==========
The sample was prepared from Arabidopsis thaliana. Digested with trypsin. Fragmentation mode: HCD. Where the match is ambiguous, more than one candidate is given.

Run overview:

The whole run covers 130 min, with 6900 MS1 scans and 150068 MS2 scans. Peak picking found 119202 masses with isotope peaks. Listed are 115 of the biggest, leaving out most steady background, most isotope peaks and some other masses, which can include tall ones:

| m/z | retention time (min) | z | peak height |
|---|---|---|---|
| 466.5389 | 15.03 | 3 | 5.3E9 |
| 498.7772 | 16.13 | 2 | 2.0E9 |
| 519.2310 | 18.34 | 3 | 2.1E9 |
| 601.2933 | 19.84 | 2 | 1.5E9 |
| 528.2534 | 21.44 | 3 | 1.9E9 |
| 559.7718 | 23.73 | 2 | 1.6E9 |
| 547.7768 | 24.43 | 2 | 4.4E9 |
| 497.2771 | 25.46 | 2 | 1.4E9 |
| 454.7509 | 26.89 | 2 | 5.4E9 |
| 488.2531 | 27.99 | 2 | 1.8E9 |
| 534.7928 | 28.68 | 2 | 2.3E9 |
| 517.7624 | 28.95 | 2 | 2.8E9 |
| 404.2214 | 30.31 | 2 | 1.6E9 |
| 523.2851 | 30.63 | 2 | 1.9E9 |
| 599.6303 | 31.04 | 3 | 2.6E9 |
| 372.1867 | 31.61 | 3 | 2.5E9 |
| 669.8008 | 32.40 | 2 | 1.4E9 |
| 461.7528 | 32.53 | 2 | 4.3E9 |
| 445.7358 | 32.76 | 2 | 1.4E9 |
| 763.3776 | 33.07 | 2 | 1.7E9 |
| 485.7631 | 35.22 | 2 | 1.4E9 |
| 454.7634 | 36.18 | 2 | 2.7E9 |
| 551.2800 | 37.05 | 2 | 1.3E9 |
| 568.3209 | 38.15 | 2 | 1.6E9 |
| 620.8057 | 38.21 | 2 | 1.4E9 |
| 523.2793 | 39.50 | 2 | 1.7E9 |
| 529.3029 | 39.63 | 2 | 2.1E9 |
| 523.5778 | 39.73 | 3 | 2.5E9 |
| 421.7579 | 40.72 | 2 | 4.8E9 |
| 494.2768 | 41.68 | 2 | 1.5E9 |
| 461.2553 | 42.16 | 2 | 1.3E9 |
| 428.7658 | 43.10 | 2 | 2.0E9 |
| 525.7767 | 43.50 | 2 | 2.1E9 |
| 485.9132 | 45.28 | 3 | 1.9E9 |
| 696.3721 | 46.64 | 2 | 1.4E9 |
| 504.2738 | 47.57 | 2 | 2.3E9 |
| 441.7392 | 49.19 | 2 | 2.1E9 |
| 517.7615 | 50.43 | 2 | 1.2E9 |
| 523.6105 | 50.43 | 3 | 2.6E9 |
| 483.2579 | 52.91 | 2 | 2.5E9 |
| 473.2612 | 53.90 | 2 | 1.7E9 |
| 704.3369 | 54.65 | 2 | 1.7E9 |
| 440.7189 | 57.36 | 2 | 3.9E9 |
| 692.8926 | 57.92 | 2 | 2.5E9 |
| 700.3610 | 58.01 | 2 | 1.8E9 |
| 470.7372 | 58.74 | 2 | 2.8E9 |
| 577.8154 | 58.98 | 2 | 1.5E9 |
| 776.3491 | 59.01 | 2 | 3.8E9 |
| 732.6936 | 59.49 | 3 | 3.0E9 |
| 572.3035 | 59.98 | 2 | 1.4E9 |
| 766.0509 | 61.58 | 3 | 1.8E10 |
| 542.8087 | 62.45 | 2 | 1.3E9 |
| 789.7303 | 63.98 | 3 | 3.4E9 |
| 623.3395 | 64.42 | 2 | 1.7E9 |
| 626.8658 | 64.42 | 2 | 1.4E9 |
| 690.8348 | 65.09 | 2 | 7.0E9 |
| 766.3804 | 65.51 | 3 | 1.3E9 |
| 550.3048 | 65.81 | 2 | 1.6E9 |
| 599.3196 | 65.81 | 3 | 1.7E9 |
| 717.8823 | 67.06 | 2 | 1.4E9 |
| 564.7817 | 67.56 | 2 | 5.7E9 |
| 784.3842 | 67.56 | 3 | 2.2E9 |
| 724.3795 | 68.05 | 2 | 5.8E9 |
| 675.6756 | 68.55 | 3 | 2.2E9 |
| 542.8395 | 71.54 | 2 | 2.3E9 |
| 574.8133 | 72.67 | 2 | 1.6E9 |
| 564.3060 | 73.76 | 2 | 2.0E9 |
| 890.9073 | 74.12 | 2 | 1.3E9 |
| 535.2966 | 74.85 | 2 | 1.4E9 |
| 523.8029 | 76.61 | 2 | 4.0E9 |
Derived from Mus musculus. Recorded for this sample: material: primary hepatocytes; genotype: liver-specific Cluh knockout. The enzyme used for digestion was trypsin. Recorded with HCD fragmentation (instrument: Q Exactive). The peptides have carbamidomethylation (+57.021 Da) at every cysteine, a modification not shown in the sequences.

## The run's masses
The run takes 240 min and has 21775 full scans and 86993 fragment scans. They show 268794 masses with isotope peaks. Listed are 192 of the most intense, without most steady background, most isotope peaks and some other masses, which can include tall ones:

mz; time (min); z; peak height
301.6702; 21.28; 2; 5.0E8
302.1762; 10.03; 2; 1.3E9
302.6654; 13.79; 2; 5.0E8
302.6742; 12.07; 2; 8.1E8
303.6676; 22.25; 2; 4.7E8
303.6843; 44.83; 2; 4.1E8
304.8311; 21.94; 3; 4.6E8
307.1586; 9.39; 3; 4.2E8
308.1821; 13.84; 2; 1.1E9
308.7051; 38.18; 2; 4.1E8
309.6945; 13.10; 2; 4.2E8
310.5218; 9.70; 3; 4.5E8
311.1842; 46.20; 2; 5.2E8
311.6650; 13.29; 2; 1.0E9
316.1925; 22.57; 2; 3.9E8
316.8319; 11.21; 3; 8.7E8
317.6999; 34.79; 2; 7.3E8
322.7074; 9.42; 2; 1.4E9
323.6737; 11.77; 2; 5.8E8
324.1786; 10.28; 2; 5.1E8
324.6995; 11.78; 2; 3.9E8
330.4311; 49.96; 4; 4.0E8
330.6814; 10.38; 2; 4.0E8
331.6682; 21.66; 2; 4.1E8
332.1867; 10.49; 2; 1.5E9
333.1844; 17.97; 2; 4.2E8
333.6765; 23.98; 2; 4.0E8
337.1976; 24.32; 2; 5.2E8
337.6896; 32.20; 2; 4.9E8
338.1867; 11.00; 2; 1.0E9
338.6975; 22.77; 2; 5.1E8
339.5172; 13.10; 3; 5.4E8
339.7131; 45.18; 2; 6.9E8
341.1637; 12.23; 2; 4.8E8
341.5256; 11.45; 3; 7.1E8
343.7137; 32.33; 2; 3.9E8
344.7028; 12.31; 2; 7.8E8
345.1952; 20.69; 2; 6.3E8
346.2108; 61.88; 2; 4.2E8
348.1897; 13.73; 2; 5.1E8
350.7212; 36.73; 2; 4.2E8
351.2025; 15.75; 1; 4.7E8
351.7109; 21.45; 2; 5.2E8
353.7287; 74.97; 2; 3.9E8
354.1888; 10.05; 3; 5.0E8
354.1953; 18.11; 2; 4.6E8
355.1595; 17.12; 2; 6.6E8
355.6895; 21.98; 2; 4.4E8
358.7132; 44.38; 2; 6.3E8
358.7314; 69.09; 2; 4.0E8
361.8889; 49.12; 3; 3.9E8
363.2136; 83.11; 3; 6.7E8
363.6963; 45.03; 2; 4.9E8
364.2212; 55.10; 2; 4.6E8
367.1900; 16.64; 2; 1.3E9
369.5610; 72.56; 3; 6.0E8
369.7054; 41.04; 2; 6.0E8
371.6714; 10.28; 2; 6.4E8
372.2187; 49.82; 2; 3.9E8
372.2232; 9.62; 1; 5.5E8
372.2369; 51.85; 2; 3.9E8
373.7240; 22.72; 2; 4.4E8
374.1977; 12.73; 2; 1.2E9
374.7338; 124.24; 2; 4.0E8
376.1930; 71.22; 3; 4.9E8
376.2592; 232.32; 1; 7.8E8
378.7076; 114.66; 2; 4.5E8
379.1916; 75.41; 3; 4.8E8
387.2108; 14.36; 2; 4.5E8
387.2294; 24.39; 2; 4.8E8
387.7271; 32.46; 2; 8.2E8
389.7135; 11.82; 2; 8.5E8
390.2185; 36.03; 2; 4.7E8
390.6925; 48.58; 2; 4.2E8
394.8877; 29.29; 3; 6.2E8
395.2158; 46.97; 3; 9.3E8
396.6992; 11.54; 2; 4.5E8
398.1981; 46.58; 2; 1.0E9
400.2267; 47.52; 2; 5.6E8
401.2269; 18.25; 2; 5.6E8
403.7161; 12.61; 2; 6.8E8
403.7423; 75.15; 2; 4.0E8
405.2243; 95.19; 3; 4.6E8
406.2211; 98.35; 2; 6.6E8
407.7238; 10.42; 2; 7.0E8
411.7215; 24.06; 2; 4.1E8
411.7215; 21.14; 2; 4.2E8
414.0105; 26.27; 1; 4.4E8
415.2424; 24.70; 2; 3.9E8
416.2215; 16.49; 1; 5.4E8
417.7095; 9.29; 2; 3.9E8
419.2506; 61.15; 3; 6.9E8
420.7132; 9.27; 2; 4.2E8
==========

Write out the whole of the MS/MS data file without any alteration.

The sample was prepared from Arabidopsis thaliana. Digested with trypsin. Fragmentation mode: HCD. Where the match is ambiguous, more than one candidate is given.

Run overview:

The whole run covers 130 min, with 6900 MS1 scans and 150068 MS2 scans. Peak picking found 119202 masses with isotope peaks. Listed are 115 of the biggest, leaving out most steady background, most isotope peaks and some other masses, which can include tall ones:

| m/z | retention time (min) | z | peak height |
|---|---|---|---|
| 466.5389 | 15.03 | 3 | 5.3E9 |
| 498.7772 | 16.13 | 2 | 2.0E9 |
| 519.2310 | 18.34 | 3 | 2.1E9 |
| 601.2933 | 19.84 | 2 | 1.5E9 |
| 528.2534 | 21.44 | 3 | 1.9E9 |
| 559.7718 | 23.73 | 2 | 1.6E9 |
| 547.7768 | 24.43 | 2 | 4.4E9 |
| 497.2771 | 25.46 | 2 | 1.4E9 |
| 454.7509 | 26.89 | 2 | 5.4E9 |
| 488.2531 | 27.99 | 2 | 1.8E9 |
| 534.7928 | 28.68 | 2 | 2.3E9 |
| 517.7624 | 28.95 | 2 | 2.8E9 |
| 404.2214 | 30.31 | 2 | 1.6E9 |
| 523.2851 | 30.63 | 2 | 1.9E9 |
| 599.6303 | 31.04 | 3 | 2.6E9 |
| 372.1867 | 31.61 | 3 | 2.5E9 |
| 669.8008 | 32.40 | 2 | 1.4E9 |
| 461.7528 | 32.53 | 2 | 4.3E9 |
| 445.7358 | 32.76 | 2 | 1.4E9 |
| 763.3776 | 33.07 | 2 | 1.7E9 |
| 485.7631 | 35.22 | 2 | 1.4E9 |
| 454.7634 | 36.18 | 2 | 2.7E9 |
| 551.2800 | 37.05 | 2 | 1.3E9 |
| 568.3209 | 38.15 | 2 | 1.6E9 |
| 620.8057 | 38.21 | 2 | 1.4E9 |
| 523.2793 | 39.50 | 2 | 1.7E9 |
| 529.3029 | 39.63 | 2 | 2.1E9 |
| 523.5778 | 39.73 | 3 | 2.5E9 |
| 421.7579 | 40.72 | 2 | 4.8E9 |
| 494.2768 | 41.68 | 2 | 1.5E9 |
| 461.2553 | 42.16 | 2 | 1.3E9 |
| 428.7658 | 43.10 | 2 | 2.0E9 |
| 525.7767 | 43.50 | 2 | 2.1E9 |
| 485.9132 | 45.28 | 3 | 1.9E9 |
| 696.3721 | 46.64 | 2 | 1.4E9 |
| 504.2738 | 47.57 | 2 | 2.3E9 |
| 441.7392 | 49.19 | 2 | 2.1E9 |
| 517.7615 | 50.43 | 2 | 1.2E9 |
| 523.6105 | 50.43 | 3 | 2.6E9 |
| 483.2579 | 52.91 | 2 | 2.5E9 |
| 473.2612 | 53.90 | 2 | 1.7E9 |
| 704.3369 | 54.65 | 2 | 1.7E9 |
| 440.7189 | 57.36 | 2 | 3.9E9 |
| 692.8926 | 57.92 | 2 | 2.5E9 |
| 700.3610 | 58.01 | 2 | 1.8E9 |
| 470.7372 | 58.74 | 2 | 2.8E9 |
| 577.8154 | 58.98 | 2 | 1.5E9 |
| 776.3491 | 59.01 | 2 | 3.8E9 |
| 732.6936 | 59.49 | 3 | 3.0E9 |
| 572.3035 | 59.98 | 2 | 1.4E9 |
| 766.0509 | 61.58 | 3 | 1.8E10 |
| 542.8087 | 62.45 | 2 | 1.3E9 |
| 789.7303 | 63.98 | 3 | 3.4E9 |
| 623.3395 | 64.42 | 2 | 1.7E9 |
| 626.8658 | 64.42 | 2 | 1.4E9 |
| 690.8348 | 65.09 | 2 | 7.0E9 |
| 766.3804 | 65.51 | 3 | 1.3E9 |
| 550.3048 | 65.81 | 2 | 1.6E9 |
| 599.3196 | 65.81 | 3 | 1.7E9 |
| 717.8823 | 67.06 | 2 | 1.4E9 |
| 564.7817 | 67.56 | 2 | 5.7E9 |
| 784.3842 | 67.56 | 3 | 2.2E9 |
| 724.3795 | 68.05 | 2 | 5.8E9 |
| 675.6756 | 68.55 | 3 | 2.2E9 |
| 542.8395 | 71.54 | 2 | 2.3E9 |
| 574.8133 | 72.67 | 2 | 1.6E9 |
| 564.3060 | 73.76 | 2 | 2.0E9 |
| 890.9073 | 74.12 | 2 | 1.3E9 |
| 535.2966 | 74.85 | 2 | 1.4E9 |
| 523.8029 | 76.61 | 2 | 4.0E9 |
Derived from Mus musculus. Recorded for this sample: material: primary hepatocytes; genotype: liver-specific Cluh knockout. The enzyme used for digestion was trypsin. Recorded with HCD fragmentation (instrument: Q Exactive). The peptides have carbamidomethylation (+57.021 Da) at every cysteine, a modification not shown in the sequences.

## The run's masses
The run takes 240 min and has 21775 full scans and 86993 fragment scans. They show 268794 masses with isotope peaks. Listed are 192 of the most intense, without most steady background, most isotope peaks and some other masses, which can include tall ones:

mz; time (min); z; peak height
301.6702; 21.28; 2; 5.0E8
302.1762; 10.03; 2; 1.3E9
302.6654; 13.79; 2; 5.0E8
302.6742; 12.07; 2; 8.1E8
303.6676; 22.25; 2; 4.7E8
303.6843; 44.83; 2; 4.1E8
304.8311; 21.94; 3; 4.6E8
307.1586; 9.39; 3; 4.2E8
308.1821; 13.84; 2; 1.1E9
308.7051; 38.18; 2; 4.1E8
309.6945; 13.10; 2; 4.2E8
310.5218; 9.70; 3; 4.5E8
311.1842; 46.20; 2; 5.2E8
311.6650; 13.29; 2; 1.0E9
316.1925; 22.57; 2; 3.9E8
316.8319; 11.21; 3; 8.7E8
317.6999; 34.79; 2; 7.3E8
322.7074; 9.42; 2; 1.4E9
323.6737; 11.77; 2; 5.8E8
324.1786; 10.28; 2; 5.1E8
324.6995; 11.78; 2; 3.9E8
330.4311; 49.96; 4; 4.0E8
330.6814; 10.38; 2; 4.0E8
331.6682; 21.66; 2; 4.1E8
332.1867; 10.49; 2; 1.5E9
333.1844; 17.97; 2; 4.2E8
333.6765; 23.98; 2; 4.0E8
337.1976; 24.32; 2; 5.2E8
337.6896; 32.20; 2; 4.9E8
338.1867; 11.00; 2; 1.0E9
338.6975; 22.77; 2; 5.1E8
339.5172; 13.10; 3; 5.4E8
339.7131; 45.18; 2; 6.9E8
341.1637; 12.23; 2; 4.8E8
341.5256; 11.45; 3; 7.1E8
343.7137; 32.33; 2; 3.9E8
344.7028; 12.31; 2; 7.8E8
345.1952; 20.69; 2; 6.3E8
346.2108; 61.88; 2; 4.2E8
348.1897; 13.73; 2; 5.1E8
350.7212; 36.73; 2; 4.2E8
351.2025; 15.75; 1; 4.7E8
351.7109; 21.45; 2; 5.2E8
353.7287; 74.97; 2; 3.9E8
354.1888; 10.05; 3; 5.0E8
354.1953; 18.11; 2; 4.6E8
355.1595; 17.12; 2; 6.6E8
355.6895; 21.98; 2; 4.4E8
358.7132; 44.38; 2; 6.3E8
358.7314; 69.09; 2; 4.0E8
361.8889; 49.12; 3; 3.9E8
363.2136; 83.11; 3; 6.7E8
363.6963; 45.03; 2; 4.9E8
364.2212; 55.10; 2; 4.6E8
367.1900; 16.64; 2; 1.3E9
369.5610; 72.56; 3; 6.0E8
369.7054; 41.04; 2; 6.0E8
371.6714; 10.28; 2; 6.4E8
372.2187; 49.82; 2; 3.9E8
372.2232; 9.62; 1; 5.5E8
372.2369; 51.85; 2; 3.9E8
373.7240; 22.72; 2; 4.4E8
374.1977; 12.73; 2; 1.2E9
374.7338; 124.24; 2; 4.0E8
376.1930; 71.22; 3; 4.9E8
376.2592; 232.32; 1; 7.8E8
378.7076; 114.66; 2; 4.5E8
379.1916; 75.41; 3; 4.8E8
387.2108; 14.36; 2; 4.5E8
387.2294; 24.39; 2; 4.8E8
387.7271; 32.46; 2; 8.2E8
389.7135; 11.82; 2; 8.5E8
390.2185; 36.03; 2; 4.7E8
390.6925; 48.58; 2; 4.2E8
394.8877; 29.29; 3; 6.2E8
395.2158; 46.97; 3; 9.3E8
396.6992; 11.54; 2; 4.5E8
398.1981; 46.58; 2; 1.0E9
400.2267; 47.52; 2; 5.6E8
401.2269; 18.25; 2; 5.6E8
403.7161; 12.61; 2; 6.8E8
403.7423; 75.15; 2; 4.0E8
405.2243; 95.19; 3; 4.6E8
406.2211; 98.35; 2; 6.6E8
407.7238; 10.42; 2; 7.0E8
411.7215; 24.06; 2; 4.1E8
411.7215; 21.14; 2; 4.2E8
414.0105; 26.27; 1; 4.4E8
415.2424; 24.70; 2; 3.9E8
416.2215; 16.49; 1; 5.4E8
417.7095; 9.29; 2; 3.9E8
419.2506; 61.15; 3; 6.9E8
420.7132; 9.27; 2; 4.2E8